MicroRNAs (miRNAs) are an important class of gene regulators, acting on several aspects of cellular function such as differentiation, cell cycle control, and stemness. These master regulators constitute an invaluable source of biomarkers, and several miRNA signatures correlating with patient diagnosis, prognosis, and response to treatment have been identifi ed. Within this exciting fi eld of research, whole-genome RT-qPCRbased miRNA profi ling in combination with a global mean normalization strategy has proven to be the most sensitive and accurate approach for high-throughput miRNA profi ling (Mestdagh et al., Genome Biol 10:R64, 2009). In this chapter, we summarize the power of the previously described global mean normalization method in comparison to the multiple reference gene normalization method using the most stably expressed small RNA controls. In addition, we compare the original global mean method to a modified global mean normalization strategy based on the attribution of equal weight to each individual miRNA during normalization. This modified algorithm is implemented in Biogazelle’s qbasePLUS software and is presented here for the first time.
D’haene B, Mestdagh P, Hellemans J, Vandesompele J
Average fold change expression difference of each miRNA in neuroblastoma with respect to the MYCN amplifi cation status

The microRNA body map: dissecting microRNA function through integrative genomics

While a growing body of evidence implicates regulatory miRNA modules in various aspects of human disease and development, insights into specific miRNA function remain limited. Here, we present an innovative approach to elucidate tissue-specific miRNA functions that goes beyond miRNA target prediction and expression correlation. This approach is based on a multi-level integration of corresponding miRNA and mRNA gene expression levels, miRNA target prediction, transcription factor target prediction and mechanistic models of gene network regulation. Predicted miRNA functions were either validated experimentally or compared to published data. The predicted miRNA functions are accessible in the miRNA bodymap, an interactive online compendium and mining tool of high-dimensional newly generated and published miRNA expression profiles. The miRNA bodymap enables prioritization of candidate miRNAs based on their expression pattern or functional annotation across tissue or disease subgroup. The miRNA bodymap project provides users with a single one-stop data-mining solution and has great potential to become a community resource.

Mestdagh et al.
Mechanistic models of miRNA-directed gene expression regulation

Measurable impact of RNA quality on gene expression results from quantitative PCR

Compromised RNA quality is suggested to lead to unreliable results in gene expression studies. Therefore, assessment of RNA integrity and purity is deemed essential prior to including samples in the analytical pipeline. This may be of particular importance when diagnostic, prognostic or therapeutic conclusions depend on such analyses. In this study, the comparative value of six RNA quality parameters was determined using a large panel of 740 primary tumour samples for which real-time quantitative PCR gene expression results were available. The tested parameters comprise of microfluidic capillary electrophoresis based 18S/28S rRNA ratio and RNA Quality Index value, HPRT1 5'–3' difference in quantification cycle (Cq) and HPRT1 3' Cq value based on a 5'/3' ratio mRNA integrity assay, the Cq value of expressed Alu repeat sequences and a normalization factor based on the mean expression level of four reference genes. Upon establishment of an innovative analytical framework to assess impact of RNA quality, we observed a measurable impact of RNA quality on the variation of the reference genes, on the significance of differential expression of prognostic marker genes between two cancer patient risk groups, and on risk classification performance using a multigene signature. This study forms the basis for further rational assessment of reverse transcription quantitative PCR based results in relation to RNA quality.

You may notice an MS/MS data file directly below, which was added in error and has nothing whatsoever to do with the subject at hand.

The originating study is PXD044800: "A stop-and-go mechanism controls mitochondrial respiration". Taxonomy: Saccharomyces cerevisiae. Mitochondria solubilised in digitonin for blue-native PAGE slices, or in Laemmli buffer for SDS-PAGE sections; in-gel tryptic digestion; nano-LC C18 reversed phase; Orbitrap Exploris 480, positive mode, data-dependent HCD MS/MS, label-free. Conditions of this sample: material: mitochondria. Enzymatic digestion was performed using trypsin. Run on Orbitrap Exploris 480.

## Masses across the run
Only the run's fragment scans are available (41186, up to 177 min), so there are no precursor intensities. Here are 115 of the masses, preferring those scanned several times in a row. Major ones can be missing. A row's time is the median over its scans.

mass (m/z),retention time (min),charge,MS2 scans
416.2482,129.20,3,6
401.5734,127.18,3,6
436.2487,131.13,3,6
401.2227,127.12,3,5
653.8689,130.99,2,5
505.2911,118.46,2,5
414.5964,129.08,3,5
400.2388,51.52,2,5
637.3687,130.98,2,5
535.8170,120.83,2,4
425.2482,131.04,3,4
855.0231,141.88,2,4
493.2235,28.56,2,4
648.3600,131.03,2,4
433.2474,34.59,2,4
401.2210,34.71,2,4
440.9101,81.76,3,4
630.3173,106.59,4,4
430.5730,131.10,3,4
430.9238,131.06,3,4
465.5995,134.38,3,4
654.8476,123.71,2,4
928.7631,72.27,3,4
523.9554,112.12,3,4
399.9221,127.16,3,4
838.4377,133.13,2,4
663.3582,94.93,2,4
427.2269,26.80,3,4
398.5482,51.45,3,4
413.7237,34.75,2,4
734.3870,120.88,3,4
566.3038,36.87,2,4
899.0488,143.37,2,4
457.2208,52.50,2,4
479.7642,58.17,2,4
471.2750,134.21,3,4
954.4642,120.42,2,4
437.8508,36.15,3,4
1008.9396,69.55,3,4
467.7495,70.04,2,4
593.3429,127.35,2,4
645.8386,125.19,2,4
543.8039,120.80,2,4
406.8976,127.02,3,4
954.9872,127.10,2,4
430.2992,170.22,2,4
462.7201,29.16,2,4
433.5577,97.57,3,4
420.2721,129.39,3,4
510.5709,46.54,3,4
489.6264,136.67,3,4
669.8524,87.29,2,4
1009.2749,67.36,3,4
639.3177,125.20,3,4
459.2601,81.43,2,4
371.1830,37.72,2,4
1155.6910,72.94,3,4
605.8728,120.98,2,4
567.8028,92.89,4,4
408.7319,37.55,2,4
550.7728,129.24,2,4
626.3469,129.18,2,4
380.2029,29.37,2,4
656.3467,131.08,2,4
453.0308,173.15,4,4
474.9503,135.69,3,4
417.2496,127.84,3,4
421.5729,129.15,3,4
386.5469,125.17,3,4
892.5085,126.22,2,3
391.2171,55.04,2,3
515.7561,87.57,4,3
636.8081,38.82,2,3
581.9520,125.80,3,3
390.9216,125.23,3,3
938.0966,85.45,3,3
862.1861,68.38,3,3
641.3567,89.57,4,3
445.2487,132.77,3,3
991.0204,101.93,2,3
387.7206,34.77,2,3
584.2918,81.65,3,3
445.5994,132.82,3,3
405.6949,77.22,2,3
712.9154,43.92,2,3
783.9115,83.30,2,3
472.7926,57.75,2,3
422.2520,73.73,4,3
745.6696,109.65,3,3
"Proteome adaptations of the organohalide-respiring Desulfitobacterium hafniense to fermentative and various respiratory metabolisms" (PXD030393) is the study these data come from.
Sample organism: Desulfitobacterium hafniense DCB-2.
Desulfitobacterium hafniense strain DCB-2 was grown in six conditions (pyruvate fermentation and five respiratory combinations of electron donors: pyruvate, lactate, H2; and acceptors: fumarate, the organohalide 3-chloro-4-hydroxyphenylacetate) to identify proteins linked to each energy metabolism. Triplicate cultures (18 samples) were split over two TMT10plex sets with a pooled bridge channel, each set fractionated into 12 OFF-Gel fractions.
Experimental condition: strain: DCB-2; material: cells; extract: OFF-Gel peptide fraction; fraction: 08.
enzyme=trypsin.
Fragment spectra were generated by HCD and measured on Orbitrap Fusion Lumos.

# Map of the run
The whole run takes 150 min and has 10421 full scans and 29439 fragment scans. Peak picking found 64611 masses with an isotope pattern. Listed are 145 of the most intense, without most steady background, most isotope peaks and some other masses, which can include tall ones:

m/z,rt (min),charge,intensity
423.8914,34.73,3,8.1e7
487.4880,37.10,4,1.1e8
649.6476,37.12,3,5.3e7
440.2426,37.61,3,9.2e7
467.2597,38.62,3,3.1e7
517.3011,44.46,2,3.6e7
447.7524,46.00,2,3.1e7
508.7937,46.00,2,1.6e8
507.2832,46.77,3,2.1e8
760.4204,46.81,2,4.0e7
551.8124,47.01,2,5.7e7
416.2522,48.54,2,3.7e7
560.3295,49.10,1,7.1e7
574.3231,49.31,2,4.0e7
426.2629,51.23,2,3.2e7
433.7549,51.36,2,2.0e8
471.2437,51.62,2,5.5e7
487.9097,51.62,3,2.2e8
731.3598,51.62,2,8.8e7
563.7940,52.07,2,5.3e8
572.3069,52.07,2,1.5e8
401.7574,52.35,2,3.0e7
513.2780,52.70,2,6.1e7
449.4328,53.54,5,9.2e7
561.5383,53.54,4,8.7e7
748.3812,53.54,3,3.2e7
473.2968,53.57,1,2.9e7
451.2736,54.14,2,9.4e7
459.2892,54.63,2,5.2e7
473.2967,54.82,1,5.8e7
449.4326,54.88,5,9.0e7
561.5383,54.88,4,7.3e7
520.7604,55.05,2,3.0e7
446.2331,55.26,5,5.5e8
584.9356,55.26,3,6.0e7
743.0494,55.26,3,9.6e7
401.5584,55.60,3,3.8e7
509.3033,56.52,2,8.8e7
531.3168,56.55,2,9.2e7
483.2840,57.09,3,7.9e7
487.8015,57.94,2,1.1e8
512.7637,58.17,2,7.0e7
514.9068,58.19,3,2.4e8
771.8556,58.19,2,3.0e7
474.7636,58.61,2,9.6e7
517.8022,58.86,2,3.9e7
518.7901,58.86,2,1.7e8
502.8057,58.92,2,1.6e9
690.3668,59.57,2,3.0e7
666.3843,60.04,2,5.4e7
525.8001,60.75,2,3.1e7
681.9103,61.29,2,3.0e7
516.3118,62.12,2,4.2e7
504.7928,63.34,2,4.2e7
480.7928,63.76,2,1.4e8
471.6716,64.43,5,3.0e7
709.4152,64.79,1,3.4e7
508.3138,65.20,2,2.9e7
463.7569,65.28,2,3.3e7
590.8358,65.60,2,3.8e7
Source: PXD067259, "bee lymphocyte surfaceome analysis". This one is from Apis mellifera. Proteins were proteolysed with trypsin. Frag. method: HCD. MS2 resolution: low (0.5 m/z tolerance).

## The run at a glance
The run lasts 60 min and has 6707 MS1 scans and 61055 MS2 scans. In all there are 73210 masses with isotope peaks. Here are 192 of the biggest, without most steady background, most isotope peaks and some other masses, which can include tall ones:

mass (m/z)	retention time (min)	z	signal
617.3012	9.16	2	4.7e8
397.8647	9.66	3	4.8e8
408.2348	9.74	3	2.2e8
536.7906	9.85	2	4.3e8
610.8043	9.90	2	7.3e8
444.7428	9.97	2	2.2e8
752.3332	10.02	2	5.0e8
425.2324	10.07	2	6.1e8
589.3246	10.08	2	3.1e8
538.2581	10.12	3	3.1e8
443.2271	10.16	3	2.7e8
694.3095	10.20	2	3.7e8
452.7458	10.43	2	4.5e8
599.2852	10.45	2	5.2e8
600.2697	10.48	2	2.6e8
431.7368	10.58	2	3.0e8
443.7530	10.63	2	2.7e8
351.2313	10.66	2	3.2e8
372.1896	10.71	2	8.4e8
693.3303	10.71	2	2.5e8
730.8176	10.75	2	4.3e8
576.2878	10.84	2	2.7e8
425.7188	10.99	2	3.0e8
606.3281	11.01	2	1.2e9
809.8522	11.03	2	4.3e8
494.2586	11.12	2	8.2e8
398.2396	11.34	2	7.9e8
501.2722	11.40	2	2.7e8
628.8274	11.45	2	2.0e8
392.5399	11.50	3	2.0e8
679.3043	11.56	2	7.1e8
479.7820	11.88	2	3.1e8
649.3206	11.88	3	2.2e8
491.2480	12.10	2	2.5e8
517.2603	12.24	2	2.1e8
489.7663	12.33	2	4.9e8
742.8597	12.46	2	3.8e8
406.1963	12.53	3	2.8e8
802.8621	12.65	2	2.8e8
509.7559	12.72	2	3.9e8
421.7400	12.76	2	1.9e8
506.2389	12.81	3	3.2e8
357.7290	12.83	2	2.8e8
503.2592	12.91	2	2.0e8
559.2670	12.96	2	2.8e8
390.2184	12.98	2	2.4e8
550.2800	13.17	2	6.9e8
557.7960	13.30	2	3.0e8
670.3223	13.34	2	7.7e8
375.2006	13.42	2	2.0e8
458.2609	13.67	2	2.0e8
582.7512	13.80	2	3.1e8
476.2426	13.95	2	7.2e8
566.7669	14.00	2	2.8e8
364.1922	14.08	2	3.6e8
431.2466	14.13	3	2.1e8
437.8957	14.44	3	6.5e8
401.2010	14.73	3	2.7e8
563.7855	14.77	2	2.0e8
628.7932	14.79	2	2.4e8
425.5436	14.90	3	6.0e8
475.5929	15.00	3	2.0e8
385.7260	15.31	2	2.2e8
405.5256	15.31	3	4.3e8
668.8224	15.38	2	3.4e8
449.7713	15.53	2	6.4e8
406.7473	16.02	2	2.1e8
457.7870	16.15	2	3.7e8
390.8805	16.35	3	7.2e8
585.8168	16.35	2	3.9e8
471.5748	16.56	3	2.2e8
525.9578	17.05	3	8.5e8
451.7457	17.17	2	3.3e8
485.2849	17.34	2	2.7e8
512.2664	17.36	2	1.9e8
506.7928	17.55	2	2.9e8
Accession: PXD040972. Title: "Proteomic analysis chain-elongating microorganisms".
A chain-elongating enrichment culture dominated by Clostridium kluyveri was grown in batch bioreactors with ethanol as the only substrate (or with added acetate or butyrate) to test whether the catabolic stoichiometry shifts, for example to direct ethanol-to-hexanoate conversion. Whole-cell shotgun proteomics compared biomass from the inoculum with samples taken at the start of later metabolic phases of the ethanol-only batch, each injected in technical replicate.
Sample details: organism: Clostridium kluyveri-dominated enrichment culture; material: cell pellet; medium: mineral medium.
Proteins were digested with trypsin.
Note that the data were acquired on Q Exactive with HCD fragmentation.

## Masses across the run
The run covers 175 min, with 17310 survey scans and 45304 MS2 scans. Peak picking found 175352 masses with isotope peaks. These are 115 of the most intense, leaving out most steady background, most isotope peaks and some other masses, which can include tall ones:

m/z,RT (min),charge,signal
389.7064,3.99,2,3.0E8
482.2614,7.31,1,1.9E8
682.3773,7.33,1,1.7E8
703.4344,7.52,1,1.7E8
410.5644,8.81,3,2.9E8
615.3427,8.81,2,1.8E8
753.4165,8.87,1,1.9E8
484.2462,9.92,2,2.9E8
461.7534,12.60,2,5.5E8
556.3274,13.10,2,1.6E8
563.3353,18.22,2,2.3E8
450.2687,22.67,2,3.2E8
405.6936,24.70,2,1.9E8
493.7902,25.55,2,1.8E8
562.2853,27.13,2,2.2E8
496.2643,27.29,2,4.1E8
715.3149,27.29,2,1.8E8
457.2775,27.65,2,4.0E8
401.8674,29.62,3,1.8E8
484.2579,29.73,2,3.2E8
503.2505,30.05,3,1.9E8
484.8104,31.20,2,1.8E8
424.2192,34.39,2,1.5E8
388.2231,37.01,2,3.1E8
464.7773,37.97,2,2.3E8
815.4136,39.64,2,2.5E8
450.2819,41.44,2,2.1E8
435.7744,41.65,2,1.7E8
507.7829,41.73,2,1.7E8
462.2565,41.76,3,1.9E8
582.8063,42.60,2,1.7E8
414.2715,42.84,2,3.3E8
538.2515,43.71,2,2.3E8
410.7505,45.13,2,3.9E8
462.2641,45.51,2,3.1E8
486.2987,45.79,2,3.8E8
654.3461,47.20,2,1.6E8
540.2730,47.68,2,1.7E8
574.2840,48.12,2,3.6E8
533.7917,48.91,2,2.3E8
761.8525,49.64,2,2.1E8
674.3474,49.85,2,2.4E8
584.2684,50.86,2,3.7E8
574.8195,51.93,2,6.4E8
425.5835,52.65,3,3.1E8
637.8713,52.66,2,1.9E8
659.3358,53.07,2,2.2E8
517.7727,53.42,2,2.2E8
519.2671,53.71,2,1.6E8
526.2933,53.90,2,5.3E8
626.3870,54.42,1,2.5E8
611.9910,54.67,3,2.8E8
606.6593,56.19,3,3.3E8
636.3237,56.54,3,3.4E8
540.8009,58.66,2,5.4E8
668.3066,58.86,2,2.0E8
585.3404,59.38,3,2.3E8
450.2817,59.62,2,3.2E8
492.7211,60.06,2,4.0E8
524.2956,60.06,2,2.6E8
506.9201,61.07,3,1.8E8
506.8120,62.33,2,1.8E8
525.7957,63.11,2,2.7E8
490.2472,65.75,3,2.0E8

Vermeulen J, De Preter K, Lefever S, Nuytens J, De Vloed F, Derveaux S, Hellemans J, Speleman F, Vandesompele J
The effect of RNA quality on the significance of differential expression of a marker gene between tumours from two risk groups of neuroblastoma patients

RNA pre-amplification enables large-scale RT-qPCR gene-expression studies on limiting sample amounts

Vermeulen J, Derveaux S, Lefever S, De Smet E, De Preter K, Yigit N, De Paepe A, Pattyn F, Speleman F, Vandesompele J
Preservation of differential expression after pre-amplification

External oligonucleotide standards enable cross laboratory comparison and exchange of real-time quantitative PCR data

The quantitative polymerase chain reaction (qPCR) is widely utilized for gene expression analysis. However, the lack of robust strategies for cross laboratory data comparison hinders the ability to collaborate or perform large multicentre studies conducted at different sites. In this study we introduced and validated a workflow that employs universally applicable, quantifiable external oligonucleotide standards to address this question. Using the proposed standards and data-analysis procedure, we obtained a perfect concordance between expression values from eight different genes in 366 patient samples measured on three different qPCR instruments and matching software, reagents, plates and seals, demonstrating the power of this strategy to detect and correct inter-run variation and to enable exchange of data between different laboratories, even when not using the same qPCR platform.

Vermeulen J, Pattyn F, De Preter K, Vercruysse L, Derveaux S, Mestdagh P, Lefever S, Hellemans J, Speleman F, Vandesompele J

A novel and universal method for microRNA RT-qPCR data normalization